Using false feelings of superiority as a way to mask inner feelings of inferiority is a seemingly effective method to use when trying to appear more authoritative than is true. However, what begins as “false feelings” quickly escalates into genuine arrogance. In William Golding’s novel, Lord of the Flies, Jack’s superiority complex and need to be in control revealed the inner savagery of the boys, which eventually caused the downfall of their community. Jack 's egotism is clear to see from the first meeting, yet Ralph still manages to overshadow him. Golding sets the tone for Jack’s character straight away through Piggy 's "intimida[tion]" at Jack 's "superiority" (26).
The Forbidden Fruit Selfishness is an innate human trait that when left unchecked, can cause the fabric of society to unravel. This is demonstrated in the allegorical novel The Lord of the Flies by William Golding, where a group of boys wrestle with their primal desires while attempting to survive on the island. The most obstructive person to this goal is a boy by the name of Jack. Although the group quickly comes together and divides the urgent tasks of their new society amongst themselves, Jack strays away from his. He instead pursues his own desire and takes responsibility for his own survival, rather than placing it in the hands of the group.
Golding illustrates the chaos on the island through the actions of the boys and their digression from civilization. Is man evil by nature, or is man evil because of the way they were raised? Though many disagree, man is born with evil in the eyes of society. This is why there is evil in the world and why there is war among
Another cause of internal conflict is one’s moral cognition. In the novel “Lord of Flies”, the main character Ralph’s inner conflicts are mostly caused by his sense of morality. In the earlier part of the novel, while the boys decide to elect a chief, Ralph suggests others to vote by majority rule. As the novel states. “Ralph raised a hand for silence.
A person’s true colors are seen when they come across times of great challenges and conflict, “The ultimate measure of a man is not where he stands in moments of comfort and convenience, but where he stands at times of challenge and controversy.” ~Martin Luther King. This quote best fits the plots of Shakespeare’s Hamlet and William Golding’s Lord of the Flies. In Hamlet, Prince Hamlet struggles to keep himself sane while acting insane to avenge his father murder. In the Lord of the Flies, Ralph and Piggy try to keep peace and order on the island while jack resorts to complete savagery. The Characters in both novels struggle and show their true nature when they are put through hardships.
In the beginning, the elected leader Ralph attempts to keep the boys civilized and maintain order with rules and assigning jobs. From the start Ralph’s adversary, Jack, considers the rules an abomination and would rather hunt and reform to savagery than remain civilized. During their time on the island, Ralph and Jack are at a constant state of disagreement, and their conflicting opinions escalate causing disaster. Then the boys get out of control and try to kill each other by setting fire to the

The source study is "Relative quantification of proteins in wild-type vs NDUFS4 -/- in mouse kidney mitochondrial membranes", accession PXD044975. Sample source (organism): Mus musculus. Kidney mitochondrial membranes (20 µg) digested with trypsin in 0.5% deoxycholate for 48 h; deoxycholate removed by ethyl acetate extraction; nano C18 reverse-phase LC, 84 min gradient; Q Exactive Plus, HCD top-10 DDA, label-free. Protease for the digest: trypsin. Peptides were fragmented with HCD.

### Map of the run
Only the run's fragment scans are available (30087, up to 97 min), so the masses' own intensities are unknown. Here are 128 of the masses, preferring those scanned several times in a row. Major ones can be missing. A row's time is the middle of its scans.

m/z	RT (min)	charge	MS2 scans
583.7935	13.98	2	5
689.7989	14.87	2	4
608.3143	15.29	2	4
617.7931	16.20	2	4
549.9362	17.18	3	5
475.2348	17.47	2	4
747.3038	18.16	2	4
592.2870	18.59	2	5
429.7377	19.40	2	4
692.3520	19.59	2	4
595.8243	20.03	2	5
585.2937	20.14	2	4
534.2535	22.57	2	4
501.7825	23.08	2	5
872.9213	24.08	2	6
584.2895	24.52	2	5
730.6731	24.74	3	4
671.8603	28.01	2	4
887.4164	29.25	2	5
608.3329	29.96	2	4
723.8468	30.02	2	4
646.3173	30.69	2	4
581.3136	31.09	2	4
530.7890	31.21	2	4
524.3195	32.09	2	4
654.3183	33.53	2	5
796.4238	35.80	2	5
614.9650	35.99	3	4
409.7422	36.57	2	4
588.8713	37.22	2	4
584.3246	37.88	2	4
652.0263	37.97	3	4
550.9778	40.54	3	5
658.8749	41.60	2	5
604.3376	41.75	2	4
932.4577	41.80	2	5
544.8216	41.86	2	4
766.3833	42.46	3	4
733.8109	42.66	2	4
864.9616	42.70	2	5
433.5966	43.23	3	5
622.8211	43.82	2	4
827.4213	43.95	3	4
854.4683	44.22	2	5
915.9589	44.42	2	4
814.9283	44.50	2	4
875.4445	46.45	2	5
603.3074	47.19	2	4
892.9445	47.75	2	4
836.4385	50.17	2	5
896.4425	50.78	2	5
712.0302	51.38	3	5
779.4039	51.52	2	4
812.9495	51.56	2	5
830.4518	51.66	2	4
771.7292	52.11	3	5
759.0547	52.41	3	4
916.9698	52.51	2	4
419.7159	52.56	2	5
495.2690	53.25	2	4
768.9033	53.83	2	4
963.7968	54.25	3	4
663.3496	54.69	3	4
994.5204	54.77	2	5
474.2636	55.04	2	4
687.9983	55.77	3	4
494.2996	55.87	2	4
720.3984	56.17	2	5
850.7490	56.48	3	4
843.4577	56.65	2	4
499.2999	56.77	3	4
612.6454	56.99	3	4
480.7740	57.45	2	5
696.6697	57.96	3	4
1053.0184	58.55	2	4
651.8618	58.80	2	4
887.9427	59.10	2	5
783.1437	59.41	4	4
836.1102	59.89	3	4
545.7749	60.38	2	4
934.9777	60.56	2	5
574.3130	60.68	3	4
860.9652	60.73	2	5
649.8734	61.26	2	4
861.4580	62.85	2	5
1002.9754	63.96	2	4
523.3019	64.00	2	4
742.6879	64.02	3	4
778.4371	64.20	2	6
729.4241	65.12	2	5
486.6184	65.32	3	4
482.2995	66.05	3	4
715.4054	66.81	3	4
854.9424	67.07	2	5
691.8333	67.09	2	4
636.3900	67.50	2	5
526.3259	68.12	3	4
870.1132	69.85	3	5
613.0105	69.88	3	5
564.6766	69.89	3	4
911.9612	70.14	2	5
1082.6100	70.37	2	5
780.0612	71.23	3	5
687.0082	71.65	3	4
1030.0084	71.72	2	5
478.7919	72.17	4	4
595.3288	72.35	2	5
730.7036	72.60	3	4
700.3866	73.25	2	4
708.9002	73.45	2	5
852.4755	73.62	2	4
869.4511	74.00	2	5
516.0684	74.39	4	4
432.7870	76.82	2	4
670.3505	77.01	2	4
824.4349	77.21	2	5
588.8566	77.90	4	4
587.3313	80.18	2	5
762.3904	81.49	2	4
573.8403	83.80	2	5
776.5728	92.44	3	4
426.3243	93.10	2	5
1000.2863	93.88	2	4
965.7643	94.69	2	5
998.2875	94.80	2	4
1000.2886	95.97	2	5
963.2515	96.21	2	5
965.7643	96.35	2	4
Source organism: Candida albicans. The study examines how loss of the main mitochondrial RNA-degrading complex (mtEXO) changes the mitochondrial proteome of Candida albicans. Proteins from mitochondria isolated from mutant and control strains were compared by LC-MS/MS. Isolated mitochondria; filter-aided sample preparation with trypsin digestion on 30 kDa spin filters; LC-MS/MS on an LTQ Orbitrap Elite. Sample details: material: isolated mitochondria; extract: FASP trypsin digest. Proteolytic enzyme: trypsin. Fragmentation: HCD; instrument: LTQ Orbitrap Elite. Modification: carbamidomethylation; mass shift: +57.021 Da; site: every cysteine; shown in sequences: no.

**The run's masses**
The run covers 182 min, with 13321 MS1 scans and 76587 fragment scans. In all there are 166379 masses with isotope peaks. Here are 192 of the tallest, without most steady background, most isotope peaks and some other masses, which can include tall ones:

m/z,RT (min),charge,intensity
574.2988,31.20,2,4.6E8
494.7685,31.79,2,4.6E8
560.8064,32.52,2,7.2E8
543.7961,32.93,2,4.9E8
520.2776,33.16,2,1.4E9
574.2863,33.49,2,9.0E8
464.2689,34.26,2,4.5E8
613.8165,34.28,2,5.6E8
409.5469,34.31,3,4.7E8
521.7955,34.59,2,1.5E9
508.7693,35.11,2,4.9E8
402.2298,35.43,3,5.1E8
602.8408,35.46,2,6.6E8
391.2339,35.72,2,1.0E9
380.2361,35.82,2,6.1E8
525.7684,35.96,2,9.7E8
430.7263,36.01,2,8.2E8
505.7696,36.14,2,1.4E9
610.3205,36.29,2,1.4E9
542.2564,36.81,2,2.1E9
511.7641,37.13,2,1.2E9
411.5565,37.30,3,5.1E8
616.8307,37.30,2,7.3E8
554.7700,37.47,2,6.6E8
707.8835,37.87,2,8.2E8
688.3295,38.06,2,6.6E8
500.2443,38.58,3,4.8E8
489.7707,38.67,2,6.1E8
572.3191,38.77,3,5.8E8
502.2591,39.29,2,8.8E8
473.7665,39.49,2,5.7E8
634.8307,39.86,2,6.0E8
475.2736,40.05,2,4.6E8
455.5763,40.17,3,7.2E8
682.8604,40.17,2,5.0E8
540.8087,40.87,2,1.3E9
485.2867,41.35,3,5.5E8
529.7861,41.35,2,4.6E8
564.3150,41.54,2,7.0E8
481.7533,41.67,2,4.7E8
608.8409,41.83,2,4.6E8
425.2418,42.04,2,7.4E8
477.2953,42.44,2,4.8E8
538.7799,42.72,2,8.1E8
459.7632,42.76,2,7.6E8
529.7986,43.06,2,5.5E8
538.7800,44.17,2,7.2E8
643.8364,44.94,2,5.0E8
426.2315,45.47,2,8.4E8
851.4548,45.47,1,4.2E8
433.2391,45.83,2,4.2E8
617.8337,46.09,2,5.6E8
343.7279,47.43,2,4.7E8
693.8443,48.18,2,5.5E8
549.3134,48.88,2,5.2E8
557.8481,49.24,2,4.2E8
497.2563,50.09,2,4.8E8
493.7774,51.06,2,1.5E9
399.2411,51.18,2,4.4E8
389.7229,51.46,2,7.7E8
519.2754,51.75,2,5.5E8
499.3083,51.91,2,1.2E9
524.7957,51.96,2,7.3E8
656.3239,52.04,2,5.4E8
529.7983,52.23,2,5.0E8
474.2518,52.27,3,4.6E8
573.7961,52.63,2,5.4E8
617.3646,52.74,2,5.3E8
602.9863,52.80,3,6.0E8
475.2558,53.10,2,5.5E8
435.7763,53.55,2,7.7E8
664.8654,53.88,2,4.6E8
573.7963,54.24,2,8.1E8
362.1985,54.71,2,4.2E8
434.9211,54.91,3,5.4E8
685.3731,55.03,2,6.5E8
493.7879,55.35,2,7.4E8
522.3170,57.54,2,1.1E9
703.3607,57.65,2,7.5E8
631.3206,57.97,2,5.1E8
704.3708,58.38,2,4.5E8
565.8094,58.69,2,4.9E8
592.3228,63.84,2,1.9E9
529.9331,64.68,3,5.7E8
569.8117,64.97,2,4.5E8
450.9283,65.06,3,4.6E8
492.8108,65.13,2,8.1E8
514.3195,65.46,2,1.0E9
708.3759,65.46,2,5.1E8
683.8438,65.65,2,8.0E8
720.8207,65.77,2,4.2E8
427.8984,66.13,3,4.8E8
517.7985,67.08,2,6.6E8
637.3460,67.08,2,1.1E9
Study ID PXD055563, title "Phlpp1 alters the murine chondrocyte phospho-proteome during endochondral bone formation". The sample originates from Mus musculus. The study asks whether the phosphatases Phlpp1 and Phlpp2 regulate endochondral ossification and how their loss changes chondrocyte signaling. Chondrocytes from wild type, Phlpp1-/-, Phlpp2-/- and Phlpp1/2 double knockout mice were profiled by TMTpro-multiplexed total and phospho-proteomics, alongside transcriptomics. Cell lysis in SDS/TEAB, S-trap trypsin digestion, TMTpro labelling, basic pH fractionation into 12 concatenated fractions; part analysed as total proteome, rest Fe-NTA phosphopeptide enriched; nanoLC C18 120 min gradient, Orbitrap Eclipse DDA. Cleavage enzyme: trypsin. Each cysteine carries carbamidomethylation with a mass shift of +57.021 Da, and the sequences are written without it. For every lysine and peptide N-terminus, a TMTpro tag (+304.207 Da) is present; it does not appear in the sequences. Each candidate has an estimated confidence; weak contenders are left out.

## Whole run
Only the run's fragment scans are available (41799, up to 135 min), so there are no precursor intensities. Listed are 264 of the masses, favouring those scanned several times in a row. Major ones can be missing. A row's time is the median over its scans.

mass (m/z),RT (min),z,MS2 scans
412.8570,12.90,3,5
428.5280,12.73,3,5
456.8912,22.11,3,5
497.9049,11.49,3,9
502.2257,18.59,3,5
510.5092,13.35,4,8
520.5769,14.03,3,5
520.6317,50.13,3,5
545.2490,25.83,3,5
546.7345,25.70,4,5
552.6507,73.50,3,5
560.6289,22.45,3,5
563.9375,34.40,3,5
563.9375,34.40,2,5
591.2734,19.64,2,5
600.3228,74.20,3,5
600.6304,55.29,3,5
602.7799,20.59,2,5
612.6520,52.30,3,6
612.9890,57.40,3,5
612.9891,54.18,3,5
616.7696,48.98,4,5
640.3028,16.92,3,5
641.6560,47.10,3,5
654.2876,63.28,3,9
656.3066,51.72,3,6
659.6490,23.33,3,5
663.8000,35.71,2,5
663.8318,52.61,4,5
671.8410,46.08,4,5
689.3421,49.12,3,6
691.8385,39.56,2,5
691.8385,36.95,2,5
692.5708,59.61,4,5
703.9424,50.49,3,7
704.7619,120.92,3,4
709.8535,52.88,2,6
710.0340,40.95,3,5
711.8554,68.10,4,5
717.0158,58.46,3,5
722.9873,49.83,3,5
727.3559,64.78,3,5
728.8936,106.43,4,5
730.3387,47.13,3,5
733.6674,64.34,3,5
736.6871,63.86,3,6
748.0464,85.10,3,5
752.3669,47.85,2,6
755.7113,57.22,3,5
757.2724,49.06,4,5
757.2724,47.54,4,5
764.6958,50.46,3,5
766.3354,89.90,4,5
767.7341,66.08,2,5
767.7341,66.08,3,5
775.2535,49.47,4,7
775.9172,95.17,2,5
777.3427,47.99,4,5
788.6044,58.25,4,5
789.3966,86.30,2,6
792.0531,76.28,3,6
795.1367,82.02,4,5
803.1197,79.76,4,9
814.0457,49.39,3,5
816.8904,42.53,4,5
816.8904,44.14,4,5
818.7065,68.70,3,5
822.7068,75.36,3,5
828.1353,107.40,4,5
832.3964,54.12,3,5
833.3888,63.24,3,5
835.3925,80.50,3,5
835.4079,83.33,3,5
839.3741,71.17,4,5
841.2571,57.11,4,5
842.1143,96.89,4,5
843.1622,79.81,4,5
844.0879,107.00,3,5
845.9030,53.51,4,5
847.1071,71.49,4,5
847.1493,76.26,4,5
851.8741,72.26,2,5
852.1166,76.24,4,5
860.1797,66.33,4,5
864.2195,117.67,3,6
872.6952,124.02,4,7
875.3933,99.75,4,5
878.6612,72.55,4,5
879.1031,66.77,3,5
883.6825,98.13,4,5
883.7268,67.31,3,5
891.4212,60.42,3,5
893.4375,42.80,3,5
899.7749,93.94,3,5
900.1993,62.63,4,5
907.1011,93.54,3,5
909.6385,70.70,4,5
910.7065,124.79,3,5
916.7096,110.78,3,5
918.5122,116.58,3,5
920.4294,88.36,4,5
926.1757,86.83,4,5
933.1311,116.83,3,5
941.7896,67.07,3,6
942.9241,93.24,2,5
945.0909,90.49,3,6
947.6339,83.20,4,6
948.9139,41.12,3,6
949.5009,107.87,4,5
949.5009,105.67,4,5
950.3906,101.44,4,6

Jack 's development is illustrated through the themes of a lack of empathy, powerlessness, and dishonesty through a variety of literacy devices in order to demonstrate the detrimental effects of a dysfunctional family setting. Wolff looks upon his younger self and lack of empathy he displayed, reflecting upon it through characterisation, structural techniques and amplification. Furthermore, with the usage of characterisation and motifs used throughout the novel, Wolff displays the powerlessness that one experiences in a broken home. Jack’s deceptive and mendacious personality form a large part of the novel, contributing as one of the most important themes. As Wolff looks upon this in retrospect, he employs characterisation, diction, and contrasting
William Golding’s book “Lord of the Flies” represents man’s struggle with authority, by creating a variety of characters with different points of view he is able to portray what happens when there is no one around to enforce the “law of the land”; Ralph is one of these characters, he represents a civil society with rules and laws to follow, he is intelligent and has more common sense than most of the group knowing that by building a shelter and starting a fire they would increase their chances of being rescued. In the end the group of boys turn on him (except for Piggy and Simon who both die in brutal ways) and it becomes fight or flight for Ralph as he is now alone on the island before ultimately running into the soldier.
Jack lost his sanity and civility and this changed him in more ways than imaginable. Jack was a natural leader when the boys first came onto the island, but as time continued he became a horrible dictator. On the first day on the island, Ralph and Jack competed for chief of the island. Ralph won. Jack was unhappy with this result, but it didn’t yet throw him into a spiral of craze and anger.
“You are free to make whatever choice you want, but you are not free from the consequences of the choice.”-Ezra Taft Benson. This quote by Benson relates to the novel Tangerine by Edward Bloor. The characters in the novel don’t make good life choices and in the end, they pay for the mistake. Paul Fisher’s parents make bad decisions with treating their two sons. In the story, their choices affect Paul by causing him to have low self esteem, fearing his brother and feeling isolated.